What is involved in the PRB design & build process?

Successful PRBs involve more than just on-site performance. Effective PRB remedies rely on an extensive design and build process that includes collecting subsurface data and utilizing laboratory analysis.

Each PRB design activity requires additional data beyond conventional site characterization; namely, column reactivity data and iron permeability design data. These data are generated from laboratory tests conducted from site groundwater and soils. Laboratory column tests quantify the degradation reaction rates and pathways (daughter products) of the particular contaminant specie in the presence of iron filings. These tests also address additional issues such as potential precipitation and clogging of the reactive barrier or potential passivation based on the geochemistry from the site groundwater.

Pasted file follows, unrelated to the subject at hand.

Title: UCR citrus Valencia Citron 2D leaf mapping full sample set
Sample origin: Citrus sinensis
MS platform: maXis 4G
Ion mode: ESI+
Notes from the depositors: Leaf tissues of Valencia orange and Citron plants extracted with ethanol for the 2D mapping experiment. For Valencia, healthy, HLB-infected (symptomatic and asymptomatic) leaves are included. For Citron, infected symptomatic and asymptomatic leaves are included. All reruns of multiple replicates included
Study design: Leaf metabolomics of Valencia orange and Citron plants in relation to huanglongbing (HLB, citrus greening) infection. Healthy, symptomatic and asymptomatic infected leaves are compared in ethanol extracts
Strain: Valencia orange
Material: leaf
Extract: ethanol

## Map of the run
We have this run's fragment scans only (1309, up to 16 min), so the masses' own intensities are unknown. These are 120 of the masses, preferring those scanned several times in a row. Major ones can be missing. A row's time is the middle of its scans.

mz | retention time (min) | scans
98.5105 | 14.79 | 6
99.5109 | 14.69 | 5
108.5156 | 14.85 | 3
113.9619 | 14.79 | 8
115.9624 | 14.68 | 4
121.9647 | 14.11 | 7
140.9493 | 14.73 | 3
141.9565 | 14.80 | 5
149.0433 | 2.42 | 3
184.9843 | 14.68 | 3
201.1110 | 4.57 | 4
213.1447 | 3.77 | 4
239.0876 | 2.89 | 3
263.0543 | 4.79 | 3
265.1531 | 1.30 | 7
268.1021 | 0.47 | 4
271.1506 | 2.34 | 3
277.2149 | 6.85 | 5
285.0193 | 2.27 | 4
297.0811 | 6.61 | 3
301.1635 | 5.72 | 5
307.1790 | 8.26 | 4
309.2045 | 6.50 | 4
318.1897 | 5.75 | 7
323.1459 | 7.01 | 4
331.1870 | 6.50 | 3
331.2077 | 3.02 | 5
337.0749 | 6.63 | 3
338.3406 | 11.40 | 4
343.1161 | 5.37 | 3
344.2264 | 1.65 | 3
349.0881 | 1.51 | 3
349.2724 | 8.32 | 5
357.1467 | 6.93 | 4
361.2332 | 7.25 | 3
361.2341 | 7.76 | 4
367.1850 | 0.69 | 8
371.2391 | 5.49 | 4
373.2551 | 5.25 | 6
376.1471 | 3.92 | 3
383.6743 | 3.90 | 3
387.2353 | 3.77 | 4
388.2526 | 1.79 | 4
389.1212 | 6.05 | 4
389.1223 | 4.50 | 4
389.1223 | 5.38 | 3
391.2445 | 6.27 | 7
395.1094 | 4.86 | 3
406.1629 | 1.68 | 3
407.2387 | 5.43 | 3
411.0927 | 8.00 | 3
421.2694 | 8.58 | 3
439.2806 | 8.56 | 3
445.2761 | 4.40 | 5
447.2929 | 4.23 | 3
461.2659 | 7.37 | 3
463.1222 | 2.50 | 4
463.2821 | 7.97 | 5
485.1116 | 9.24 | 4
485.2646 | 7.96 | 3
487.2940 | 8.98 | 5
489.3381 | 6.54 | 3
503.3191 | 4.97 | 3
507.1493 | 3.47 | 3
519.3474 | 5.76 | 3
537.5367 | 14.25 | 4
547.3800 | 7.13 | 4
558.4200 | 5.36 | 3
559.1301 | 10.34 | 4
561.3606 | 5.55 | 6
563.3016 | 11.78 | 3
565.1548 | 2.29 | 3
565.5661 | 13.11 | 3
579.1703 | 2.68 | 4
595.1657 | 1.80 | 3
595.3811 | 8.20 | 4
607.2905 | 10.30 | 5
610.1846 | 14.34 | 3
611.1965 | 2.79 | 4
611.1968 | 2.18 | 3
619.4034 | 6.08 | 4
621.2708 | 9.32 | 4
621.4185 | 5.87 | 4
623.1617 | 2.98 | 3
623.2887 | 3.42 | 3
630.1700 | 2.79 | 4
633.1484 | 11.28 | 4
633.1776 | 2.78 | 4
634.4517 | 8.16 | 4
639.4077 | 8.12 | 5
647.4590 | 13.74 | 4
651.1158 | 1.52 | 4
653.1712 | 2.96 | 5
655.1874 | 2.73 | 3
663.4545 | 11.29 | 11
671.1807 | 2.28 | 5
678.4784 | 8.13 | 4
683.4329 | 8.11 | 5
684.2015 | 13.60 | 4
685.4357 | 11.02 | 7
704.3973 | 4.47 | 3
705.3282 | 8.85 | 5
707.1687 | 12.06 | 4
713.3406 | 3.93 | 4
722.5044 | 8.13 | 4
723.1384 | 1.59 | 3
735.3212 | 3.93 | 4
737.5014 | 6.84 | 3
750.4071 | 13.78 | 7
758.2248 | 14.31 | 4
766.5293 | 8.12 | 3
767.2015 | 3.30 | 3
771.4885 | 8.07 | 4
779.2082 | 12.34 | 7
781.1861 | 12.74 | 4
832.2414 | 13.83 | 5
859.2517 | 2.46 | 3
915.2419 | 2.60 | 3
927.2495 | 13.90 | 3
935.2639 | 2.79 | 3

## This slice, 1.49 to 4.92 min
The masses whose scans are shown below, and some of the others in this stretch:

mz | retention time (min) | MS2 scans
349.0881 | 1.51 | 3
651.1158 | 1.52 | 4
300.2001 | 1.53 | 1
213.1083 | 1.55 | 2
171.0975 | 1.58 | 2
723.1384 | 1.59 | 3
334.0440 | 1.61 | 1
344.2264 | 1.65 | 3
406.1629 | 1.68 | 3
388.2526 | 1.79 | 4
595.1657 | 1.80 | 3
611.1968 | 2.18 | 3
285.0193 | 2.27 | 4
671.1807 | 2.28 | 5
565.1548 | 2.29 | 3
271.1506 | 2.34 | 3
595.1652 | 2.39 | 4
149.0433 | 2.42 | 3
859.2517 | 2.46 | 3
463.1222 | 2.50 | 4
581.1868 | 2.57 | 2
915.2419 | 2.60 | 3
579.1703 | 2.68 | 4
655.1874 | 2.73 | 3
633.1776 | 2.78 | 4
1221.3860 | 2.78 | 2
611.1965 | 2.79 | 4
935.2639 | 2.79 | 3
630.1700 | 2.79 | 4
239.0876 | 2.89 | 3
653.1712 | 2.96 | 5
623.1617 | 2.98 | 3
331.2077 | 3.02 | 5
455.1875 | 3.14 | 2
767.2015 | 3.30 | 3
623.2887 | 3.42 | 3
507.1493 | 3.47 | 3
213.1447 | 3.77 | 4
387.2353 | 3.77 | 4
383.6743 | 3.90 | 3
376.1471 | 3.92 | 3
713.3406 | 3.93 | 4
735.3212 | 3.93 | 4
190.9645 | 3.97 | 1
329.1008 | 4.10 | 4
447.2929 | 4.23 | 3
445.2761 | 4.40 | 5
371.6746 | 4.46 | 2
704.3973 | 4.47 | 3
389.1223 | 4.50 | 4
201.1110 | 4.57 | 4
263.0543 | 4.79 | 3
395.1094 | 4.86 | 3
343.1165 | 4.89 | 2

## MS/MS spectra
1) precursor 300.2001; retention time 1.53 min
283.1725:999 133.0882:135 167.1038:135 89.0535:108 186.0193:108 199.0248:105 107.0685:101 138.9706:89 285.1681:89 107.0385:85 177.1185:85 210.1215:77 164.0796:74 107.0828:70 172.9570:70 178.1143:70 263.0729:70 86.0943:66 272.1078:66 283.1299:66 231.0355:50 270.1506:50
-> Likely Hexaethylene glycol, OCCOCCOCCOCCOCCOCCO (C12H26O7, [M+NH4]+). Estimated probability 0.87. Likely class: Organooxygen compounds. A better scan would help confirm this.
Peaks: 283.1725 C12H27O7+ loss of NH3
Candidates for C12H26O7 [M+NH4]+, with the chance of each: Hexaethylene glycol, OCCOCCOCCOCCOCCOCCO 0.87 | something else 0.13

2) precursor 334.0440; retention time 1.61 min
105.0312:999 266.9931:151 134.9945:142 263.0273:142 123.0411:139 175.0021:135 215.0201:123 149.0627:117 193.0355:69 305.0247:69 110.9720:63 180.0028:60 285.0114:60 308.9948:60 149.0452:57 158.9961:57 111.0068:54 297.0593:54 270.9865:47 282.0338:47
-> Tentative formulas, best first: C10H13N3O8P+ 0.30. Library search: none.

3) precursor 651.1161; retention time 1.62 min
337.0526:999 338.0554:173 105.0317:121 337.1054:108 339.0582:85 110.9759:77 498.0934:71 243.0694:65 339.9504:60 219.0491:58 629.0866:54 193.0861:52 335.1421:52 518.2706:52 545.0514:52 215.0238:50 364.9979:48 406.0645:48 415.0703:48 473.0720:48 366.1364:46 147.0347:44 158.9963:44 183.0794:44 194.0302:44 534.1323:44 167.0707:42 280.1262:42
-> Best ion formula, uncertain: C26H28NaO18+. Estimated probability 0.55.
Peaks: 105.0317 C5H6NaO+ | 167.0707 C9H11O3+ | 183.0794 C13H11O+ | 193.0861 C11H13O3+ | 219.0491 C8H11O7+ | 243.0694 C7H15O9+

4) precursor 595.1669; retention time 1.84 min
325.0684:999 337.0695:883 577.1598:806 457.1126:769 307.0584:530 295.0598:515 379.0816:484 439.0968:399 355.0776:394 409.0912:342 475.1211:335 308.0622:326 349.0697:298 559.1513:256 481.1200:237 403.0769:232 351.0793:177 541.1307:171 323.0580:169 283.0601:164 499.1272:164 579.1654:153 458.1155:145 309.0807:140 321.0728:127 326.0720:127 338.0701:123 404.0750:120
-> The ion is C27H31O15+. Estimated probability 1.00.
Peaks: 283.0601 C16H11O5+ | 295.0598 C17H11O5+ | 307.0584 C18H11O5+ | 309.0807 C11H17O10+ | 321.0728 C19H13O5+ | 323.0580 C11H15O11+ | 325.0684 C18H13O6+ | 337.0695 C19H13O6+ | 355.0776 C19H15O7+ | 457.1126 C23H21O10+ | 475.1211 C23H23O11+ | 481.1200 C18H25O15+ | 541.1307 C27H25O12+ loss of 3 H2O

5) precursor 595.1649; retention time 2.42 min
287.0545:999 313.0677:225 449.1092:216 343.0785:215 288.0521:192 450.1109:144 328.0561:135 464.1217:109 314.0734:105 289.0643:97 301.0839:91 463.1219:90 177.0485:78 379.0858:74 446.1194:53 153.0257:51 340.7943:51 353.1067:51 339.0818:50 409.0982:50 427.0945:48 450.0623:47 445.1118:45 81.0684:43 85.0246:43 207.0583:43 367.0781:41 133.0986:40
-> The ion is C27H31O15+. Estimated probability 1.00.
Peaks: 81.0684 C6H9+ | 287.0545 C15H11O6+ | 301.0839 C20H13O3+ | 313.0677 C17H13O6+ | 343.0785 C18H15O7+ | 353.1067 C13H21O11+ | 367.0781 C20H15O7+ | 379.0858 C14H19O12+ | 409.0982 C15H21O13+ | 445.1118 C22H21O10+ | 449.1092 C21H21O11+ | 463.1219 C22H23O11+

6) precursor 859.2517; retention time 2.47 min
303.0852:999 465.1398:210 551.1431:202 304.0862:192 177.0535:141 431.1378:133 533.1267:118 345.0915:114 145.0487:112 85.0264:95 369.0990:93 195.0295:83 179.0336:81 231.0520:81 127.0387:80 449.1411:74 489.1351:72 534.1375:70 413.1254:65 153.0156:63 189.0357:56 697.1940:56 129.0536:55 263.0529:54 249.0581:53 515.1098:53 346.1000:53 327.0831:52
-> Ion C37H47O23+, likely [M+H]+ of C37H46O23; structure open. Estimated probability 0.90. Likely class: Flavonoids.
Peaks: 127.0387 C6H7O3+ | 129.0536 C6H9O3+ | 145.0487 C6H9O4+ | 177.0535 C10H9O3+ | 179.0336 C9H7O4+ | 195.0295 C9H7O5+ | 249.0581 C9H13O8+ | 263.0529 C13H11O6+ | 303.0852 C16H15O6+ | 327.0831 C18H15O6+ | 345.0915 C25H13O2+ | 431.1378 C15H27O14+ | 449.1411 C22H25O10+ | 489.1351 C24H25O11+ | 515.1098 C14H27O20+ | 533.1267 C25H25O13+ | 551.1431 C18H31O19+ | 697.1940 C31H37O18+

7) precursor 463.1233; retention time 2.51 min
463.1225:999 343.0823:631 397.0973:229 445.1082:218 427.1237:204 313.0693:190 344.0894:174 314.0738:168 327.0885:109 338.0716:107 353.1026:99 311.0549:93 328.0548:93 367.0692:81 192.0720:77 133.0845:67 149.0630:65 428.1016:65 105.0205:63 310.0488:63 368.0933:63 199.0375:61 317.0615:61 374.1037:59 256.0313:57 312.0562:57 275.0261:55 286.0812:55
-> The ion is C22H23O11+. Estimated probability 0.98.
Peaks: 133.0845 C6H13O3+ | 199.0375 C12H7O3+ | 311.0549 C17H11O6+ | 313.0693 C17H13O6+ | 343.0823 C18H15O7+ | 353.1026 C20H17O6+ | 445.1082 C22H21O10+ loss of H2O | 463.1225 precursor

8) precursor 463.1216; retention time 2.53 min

How does the design & build process work?

The design methodology for each PRB incorporates a probabilistic fate and transport model for VOC natural attenuation downgradient of the PRB. Probabilistic distributions for the design input parameters (formation hydraulic conductivity, groundwater flow gradient, VOC concentrations, VOC degradation half lives, iron PRB porosity and iron PRB effective thickness) are developed, resulting in computed probabilistic distributions for PRB effluent VOC concentrations, while taking into consideration the lifetime expectancy of the PRB.

Once the remedy is designed, bench scale treatability tests confirm if it will be effective at the site. Laboratory column iron reactivity tests are performed on site groundwater to quantify the degradation rates of volatile organic compounds or metals in the presence of iron. The column test also identifies any potential for precipitation or clogging of the iron as a treatment medium or passivation due to existing groundwater geochemistry and provides design data for the final design of an iron PRB. A typical column treatability test requires approximately five gallons or twenty liters of site groundwater and five kilograms or ten pounds to be shipped to the laboratory.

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